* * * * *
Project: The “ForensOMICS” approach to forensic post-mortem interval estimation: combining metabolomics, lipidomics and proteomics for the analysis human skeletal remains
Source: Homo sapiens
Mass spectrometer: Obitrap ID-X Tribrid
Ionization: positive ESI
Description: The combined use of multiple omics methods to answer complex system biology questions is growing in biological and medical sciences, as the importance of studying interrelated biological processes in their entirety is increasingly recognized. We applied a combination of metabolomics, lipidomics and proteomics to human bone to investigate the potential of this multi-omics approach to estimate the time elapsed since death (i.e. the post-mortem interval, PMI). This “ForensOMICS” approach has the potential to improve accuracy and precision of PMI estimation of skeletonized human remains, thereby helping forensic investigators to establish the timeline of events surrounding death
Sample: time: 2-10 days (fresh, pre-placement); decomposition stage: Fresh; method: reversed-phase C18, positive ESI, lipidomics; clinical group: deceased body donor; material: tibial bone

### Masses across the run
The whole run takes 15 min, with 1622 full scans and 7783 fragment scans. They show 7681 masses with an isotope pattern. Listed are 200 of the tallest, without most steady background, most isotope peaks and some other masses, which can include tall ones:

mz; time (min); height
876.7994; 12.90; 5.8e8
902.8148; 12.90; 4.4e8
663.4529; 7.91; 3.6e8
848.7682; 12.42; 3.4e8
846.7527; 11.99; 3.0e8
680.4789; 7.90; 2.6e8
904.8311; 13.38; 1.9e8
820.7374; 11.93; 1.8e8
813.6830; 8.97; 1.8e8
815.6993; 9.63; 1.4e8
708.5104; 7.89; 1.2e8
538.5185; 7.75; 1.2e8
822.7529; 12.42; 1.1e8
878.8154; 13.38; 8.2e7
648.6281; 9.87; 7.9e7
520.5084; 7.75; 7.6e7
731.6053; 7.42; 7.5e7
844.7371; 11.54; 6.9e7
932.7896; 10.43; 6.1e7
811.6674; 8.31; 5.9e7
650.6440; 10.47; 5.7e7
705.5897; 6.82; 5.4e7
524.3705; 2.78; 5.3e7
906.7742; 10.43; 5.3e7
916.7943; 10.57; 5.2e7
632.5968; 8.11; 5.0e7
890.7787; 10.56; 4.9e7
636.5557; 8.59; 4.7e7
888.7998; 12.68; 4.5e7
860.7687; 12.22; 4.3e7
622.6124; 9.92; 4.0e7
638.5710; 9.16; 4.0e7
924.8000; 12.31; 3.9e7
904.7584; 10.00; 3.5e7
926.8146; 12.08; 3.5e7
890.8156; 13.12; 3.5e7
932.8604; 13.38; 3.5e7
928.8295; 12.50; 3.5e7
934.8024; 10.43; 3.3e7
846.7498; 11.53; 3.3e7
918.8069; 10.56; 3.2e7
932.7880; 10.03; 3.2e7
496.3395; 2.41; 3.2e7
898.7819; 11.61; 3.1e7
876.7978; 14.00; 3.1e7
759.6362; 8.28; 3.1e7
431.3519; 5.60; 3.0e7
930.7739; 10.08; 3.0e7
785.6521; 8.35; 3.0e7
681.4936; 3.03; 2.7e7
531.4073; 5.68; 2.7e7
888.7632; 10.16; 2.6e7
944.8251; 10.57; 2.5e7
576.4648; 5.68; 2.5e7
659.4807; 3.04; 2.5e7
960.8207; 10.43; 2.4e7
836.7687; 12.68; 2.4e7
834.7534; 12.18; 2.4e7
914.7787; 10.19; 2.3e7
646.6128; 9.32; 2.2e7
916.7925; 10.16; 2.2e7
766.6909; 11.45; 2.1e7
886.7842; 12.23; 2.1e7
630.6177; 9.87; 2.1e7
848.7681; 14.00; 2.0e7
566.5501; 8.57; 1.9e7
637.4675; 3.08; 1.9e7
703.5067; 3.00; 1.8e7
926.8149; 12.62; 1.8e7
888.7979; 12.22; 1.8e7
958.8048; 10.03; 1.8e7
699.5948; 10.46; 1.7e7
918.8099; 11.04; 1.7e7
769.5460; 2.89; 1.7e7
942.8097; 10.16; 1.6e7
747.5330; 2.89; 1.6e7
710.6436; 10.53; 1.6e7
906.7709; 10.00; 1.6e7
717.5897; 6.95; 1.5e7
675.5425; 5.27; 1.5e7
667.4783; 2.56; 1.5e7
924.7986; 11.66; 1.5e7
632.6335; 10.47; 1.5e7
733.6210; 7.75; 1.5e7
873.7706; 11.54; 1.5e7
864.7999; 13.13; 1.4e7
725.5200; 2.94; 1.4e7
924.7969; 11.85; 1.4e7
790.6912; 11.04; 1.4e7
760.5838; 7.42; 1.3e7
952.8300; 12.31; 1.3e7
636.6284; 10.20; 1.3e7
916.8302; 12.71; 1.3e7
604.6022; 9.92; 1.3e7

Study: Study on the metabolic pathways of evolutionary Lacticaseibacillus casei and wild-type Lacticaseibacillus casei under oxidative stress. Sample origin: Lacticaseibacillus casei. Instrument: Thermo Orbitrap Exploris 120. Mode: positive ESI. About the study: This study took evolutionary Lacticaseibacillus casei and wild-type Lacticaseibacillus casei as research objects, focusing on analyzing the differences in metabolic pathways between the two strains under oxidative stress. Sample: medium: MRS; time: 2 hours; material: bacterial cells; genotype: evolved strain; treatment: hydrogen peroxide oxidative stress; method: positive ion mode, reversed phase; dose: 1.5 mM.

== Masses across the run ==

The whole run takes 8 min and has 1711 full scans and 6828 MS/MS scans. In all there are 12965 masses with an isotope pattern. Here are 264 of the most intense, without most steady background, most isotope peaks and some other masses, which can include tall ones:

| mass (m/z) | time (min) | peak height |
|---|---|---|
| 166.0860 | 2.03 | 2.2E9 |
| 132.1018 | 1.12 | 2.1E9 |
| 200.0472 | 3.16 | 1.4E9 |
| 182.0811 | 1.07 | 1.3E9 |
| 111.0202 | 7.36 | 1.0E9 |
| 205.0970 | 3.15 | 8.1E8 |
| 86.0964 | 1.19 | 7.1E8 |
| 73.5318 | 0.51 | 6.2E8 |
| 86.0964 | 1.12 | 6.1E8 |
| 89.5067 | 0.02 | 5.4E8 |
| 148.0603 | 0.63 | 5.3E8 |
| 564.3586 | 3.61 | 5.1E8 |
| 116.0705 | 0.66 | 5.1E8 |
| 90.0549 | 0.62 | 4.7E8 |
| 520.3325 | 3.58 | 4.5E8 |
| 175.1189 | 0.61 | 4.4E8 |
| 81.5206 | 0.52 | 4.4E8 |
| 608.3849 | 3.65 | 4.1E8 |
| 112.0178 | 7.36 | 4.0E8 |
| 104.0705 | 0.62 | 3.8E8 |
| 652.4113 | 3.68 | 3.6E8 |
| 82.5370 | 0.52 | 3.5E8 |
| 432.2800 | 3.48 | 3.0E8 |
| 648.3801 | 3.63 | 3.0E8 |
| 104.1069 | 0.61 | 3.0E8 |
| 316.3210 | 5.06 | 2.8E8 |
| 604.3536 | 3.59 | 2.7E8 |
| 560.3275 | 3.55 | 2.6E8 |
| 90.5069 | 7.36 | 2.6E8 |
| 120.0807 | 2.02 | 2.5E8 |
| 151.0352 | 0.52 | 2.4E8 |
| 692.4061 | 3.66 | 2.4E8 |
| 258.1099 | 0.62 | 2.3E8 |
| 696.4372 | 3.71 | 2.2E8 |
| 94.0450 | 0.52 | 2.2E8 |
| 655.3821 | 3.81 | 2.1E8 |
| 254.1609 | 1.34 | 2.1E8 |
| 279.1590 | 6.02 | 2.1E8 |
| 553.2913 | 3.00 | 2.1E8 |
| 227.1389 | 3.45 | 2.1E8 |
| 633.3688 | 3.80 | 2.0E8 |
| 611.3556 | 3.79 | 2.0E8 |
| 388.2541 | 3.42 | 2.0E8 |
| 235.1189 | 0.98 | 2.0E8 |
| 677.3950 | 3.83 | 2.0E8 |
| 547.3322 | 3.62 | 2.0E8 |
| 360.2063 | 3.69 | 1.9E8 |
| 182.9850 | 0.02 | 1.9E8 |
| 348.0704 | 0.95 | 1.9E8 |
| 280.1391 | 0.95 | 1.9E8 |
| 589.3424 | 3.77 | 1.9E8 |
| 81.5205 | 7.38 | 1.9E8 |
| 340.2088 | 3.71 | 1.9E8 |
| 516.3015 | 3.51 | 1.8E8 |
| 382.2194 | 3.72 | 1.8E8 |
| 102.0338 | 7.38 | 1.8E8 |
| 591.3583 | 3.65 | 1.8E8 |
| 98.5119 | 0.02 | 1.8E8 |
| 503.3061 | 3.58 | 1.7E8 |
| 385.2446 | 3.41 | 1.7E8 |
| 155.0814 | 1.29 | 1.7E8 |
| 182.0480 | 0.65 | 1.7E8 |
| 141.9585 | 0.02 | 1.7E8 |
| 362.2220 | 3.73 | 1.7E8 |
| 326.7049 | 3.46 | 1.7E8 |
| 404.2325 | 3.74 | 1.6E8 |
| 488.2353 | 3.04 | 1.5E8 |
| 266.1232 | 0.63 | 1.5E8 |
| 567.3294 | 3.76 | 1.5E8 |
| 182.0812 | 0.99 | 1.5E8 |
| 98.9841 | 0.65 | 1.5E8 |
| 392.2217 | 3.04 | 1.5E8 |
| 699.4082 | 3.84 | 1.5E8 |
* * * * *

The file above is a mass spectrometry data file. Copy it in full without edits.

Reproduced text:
Project: The “ForensOMICS” approach to forensic post-mortem interval estimation: combining metabolomics, lipidomics and proteomics for the analysis human skeletal remains
Source: Homo sapiens
Mass spectrometer: Obitrap ID-X Tribrid
Ionization: positive ESI
Description: The combined use of multiple omics methods to answer complex system biology questions is growing in biological and medical sciences, as the importance of studying interrelated biological processes in their entirety is increasingly recognized. We applied a combination of metabolomics, lipidomics and proteomics to human bone to investigate the potential of this multi-omics approach to estimate the time elapsed since death (i.e. the post-mortem interval, PMI). This “ForensOMICS” approach has the potential to improve accuracy and precision of PMI estimation of skeletonized human remains, thereby helping forensic investigators to establish the timeline of events surrounding death
Sample: time: 2-10 days (fresh, pre-placement); decomposition stage: Fresh; method: reversed-phase C18, positive ESI, lipidomics; clinical group: deceased body donor; material: tibial bone

### Masses across the run
The whole run takes 15 min, with 1622 full scans and 7783 fragment scans. They show 7681 masses with an isotope pattern. Listed are 200 of the tallest, without most steady background, most isotope peaks and some other masses, which can include tall ones:

mz; time (min); height
876.7994; 12.90; 5.8e8
902.8148; 12.90; 4.4e8
663.4529; 7.91; 3.6e8
848.7682; 12.42; 3.4e8
846.7527; 11.99; 3.0e8
680.4789; 7.90; 2.6e8
904.8311; 13.38; 1.9e8
820.7374; 11.93; 1.8e8
813.6830; 8.97; 1.8e8
815.6993; 9.63; 1.4e8
708.5104; 7.89; 1.2e8
538.5185; 7.75; 1.2e8
822.7529; 12.42; 1.1e8
878.8154; 13.38; 8.2e7
648.6281; 9.87; 7.9e7
520.5084; 7.75; 7.6e7
731.6053; 7.42; 7.5e7
844.7371; 11.54; 6.9e7
932.7896; 10.43; 6.1e7
811.6674; 8.31; 5.9e7
650.6440; 10.47; 5.7e7
705.5897; 6.82; 5.4e7
524.3705; 2.78; 5.3e7
906.7742; 10.43; 5.3e7
916.7943; 10.57; 5.2e7
632.5968; 8.11; 5.0e7
890.7787; 10.56; 4.9e7
636.5557; 8.59; 4.7e7
888.7998; 12.68; 4.5e7
860.7687; 12.22; 4.3e7
622.6124; 9.92; 4.0e7
638.5710; 9.16; 4.0e7
924.8000; 12.31; 3.9e7
904.7584; 10.00; 3.5e7
926.8146; 12.08; 3.5e7
890.8156; 13.12; 3.5e7
932.8604; 13.38; 3.5e7
928.8295; 12.50; 3.5e7
934.8024; 10.43; 3.3e7
846.7498; 11.53; 3.3e7
918.8069; 10.56; 3.2e7
932.7880; 10.03; 3.2e7
496.3395; 2.41; 3.2e7
898.7819; 11.61; 3.1e7
876.7978; 14.00; 3.1e7
759.6362; 8.28; 3.1e7
431.3519; 5.60; 3.0e7
930.7739; 10.08; 3.0e7
785.6521; 8.35; 3.0e7
681.4936; 3.03; 2.7e7
531.4073; 5.68; 2.7e7
888.7632; 10.16; 2.6e7
944.8251; 10.57; 2.5e7
576.4648; 5.68; 2.5e7
659.4807; 3.04; 2.5e7
960.8207; 10.43; 2.4e7
836.7687; 12.68; 2.4e7
834.7534; 12.18; 2.4e7
914.7787; 10.19; 2.3e7
646.6128; 9.32; 2.2e7
916.7925; 10.16; 2.2e7
766.6909; 11.45; 2.1e7
886.7842; 12.23; 2.1e7
630.6177; 9.87; 2.1e7
848.7681; 14.00; 2.0e7
566.5501; 8.57; 1.9e7
637.4675; 3.08; 1.9e7
703.5067; 3.00; 1.8e7
926.8149; 12.62; 1.8e7
888.7979; 12.22; 1.8e7
958.8048; 10.03; 1.8e7
699.5948; 10.46; 1.7e7
918.8099; 11.04; 1.7e7
769.5460; 2.89; 1.7e7
942.8097; 10.16; 1.6e7
747.5330; 2.89; 1.6e7
710.6436; 10.53; 1.6e7
906.7709; 10.00; 1.6e7
717.5897; 6.95; 1.5e7
675.5425; 5.27; 1.5e7
667.4783; 2.56; 1.5e7
924.7986; 11.66; 1.5e7
632.6335; 10.47; 1.5e7
733.6210; 7.75; 1.5e7
873.7706; 11.54; 1.5e7
864.7999; 13.13; 1.4e7
725.5200; 2.94; 1.4e7
924.7969; 11.85; 1.4e7
790.6912; 11.04; 1.4e7
760.5838; 7.42; 1.3e7
952.8300; 12.31; 1.3e7
636.6284; 10.20; 1.3e7
916.8302; 12.71; 1.3e7
604.6022; 9.92; 1.3e7

Study: Study on the metabolic pathways of evolutionary Lacticaseibacillus casei and wild-type Lacticaseibacillus casei under oxidative stress. Sample origin: Lacticaseibacillus casei. Instrument: Thermo Orbitrap Exploris 120. Mode: positive ESI. About the study: This study took evolutionary Lacticaseibacillus casei and wild-type Lacticaseibacillus casei as research objects, focusing on analyzing the differences in metabolic pathways between the two strains under oxidative stress. Sample: medium: MRS; time: 2 hours; material: bacterial cells; genotype: evolved strain; treatment: hydrogen peroxide oxidative stress; method: positive ion mode, reversed phase; dose: 1.5 mM.

== Masses across the run ==

The whole run takes 8 min and has 1711 full scans and 6828 MS/MS scans. In all there are 12965 masses with an isotope pattern. Here are 264 of the most intense, without most steady background, most isotope peaks and some other masses, which can include tall ones:

| mass (m/z) | time (min) | peak height |
|---|---|---|
| 166.0860 | 2.03 | 2.2E9 |
| 132.1018 | 1.12 | 2.1E9 |
| 200.0472 | 3.16 | 1.4E9 |
| 182.0811 | 1.07 | 1.3E9 |
| 111.0202 | 7.36 | 1.0E9 |
| 205.0970 | 3.15 | 8.1E8 |
| 86.0964 | 1.19 | 7.1E8 |
| 73.5318 | 0.51 | 6.2E8 |
| 86.0964 | 1.12 | 6.1E8 |
| 89.5067 | 0.02 | 5.4E8 |
| 148.0603 | 0.63 | 5.3E8 |
| 564.3586 | 3.61 | 5.1E8 |
| 116.0705 | 0.66 | 5.1E8 |
| 90.0549 | 0.62 | 4.7E8 |
| 520.3325 | 3.58 | 4.5E8 |
| 175.1189 | 0.61 | 4.4E8 |
| 81.5206 | 0.52 | 4.4E8 |
| 608.3849 | 3.65 | 4.1E8 |
| 112.0178 | 7.36 | 4.0E8 |
| 104.0705 | 0.62 | 3.8E8 |
| 652.4113 | 3.68 | 3.6E8 |
| 82.5370 | 0.52 | 3.5E8 |
| 432.2800 | 3.48 | 3.0E8 |
| 648.3801 | 3.63 | 3.0E8 |
| 104.1069 | 0.61 | 3.0E8 |
| 316.3210 | 5.06 | 2.8E8 |
| 604.3536 | 3.59 | 2.7E8 |
| 560.3275 | 3.55 | 2.6E8 |
| 90.5069 | 7.36 | 2.6E8 |
| 120.0807 | 2.02 | 2.5E8 |
| 151.0352 | 0.52 | 2.4E8 |
| 692.4061 | 3.66 | 2.4E8 |
| 258.1099 | 0.62 | 2.3E8 |
| 696.4372 | 3.71 | 2.2E8 |
| 94.0450 | 0.52 | 2.2E8 |
| 655.3821 | 3.81 | 2.1E8 |
| 254.1609 | 1.34 | 2.1E8 |
| 279.1590 | 6.02 | 2.1E8 |
| 553.2913 | 3.00 | 2.1E8 |
| 227.1389 | 3.45 | 2.1E8 |
| 633.3688 | 3.80 | 2.0E8 |
| 611.3556 | 3.79 | 2.0E8 |
| 388.2541 | 3.42 | 2.0E8 |
| 235.1189 | 0.98 | 2.0E8 |
| 677.3950 | 3.83 | 2.0E8 |
| 547.3322 | 3.62 | 2.0E8 |
| 360.2063 | 3.69 | 1.9E8 |
| 182.9850 | 0.02 | 1.9E8 |
| 348.0704 | 0.95 | 1.9E8 |
| 280.1391 | 0.95 | 1.9E8 |
| 589.3424 | 3.77 | 1.9E8 |
| 81.5205 | 7.38 | 1.9E8 |
| 340.2088 | 3.71 | 1.9E8 |
| 516.3015 | 3.51 | 1.8E8 |
| 382.2194 | 3.72 | 1.8E8 |
| 102.0338 | 7.38 | 1.8E8 |
| 591.3583 | 3.65 | 1.8E8 |
| 98.5119 | 0.02 | 1.8E8 |
| 503.3061 | 3.58 | 1.7E8 |
| 385.2446 | 3.41 | 1.7E8 |
| 155.0814 | 1.29 | 1.7E8 |
| 182.0480 | 0.65 | 1.7E8 |
| 141.9585 | 0.02 | 1.7E8 |
| 362.2220 | 3.73 | 1.7E8 |
| 326.7049 | 3.46 | 1.7E8 |
| 404.2325 | 3.74 | 1.6E8 |
| 488.2353 | 3.04 | 1.5E8 |
| 266.1232 | 0.63 | 1.5E8 |
| 567.3294 | 3.76 | 1.5E8 |
| 182.0812 | 0.99 | 1.5E8 |
| 98.9841 | 0.65 | 1.5E8 |
| 392.2217 | 3.04 | 1.5E8 |
| 699.4082 | 3.84 | 1.5E8 |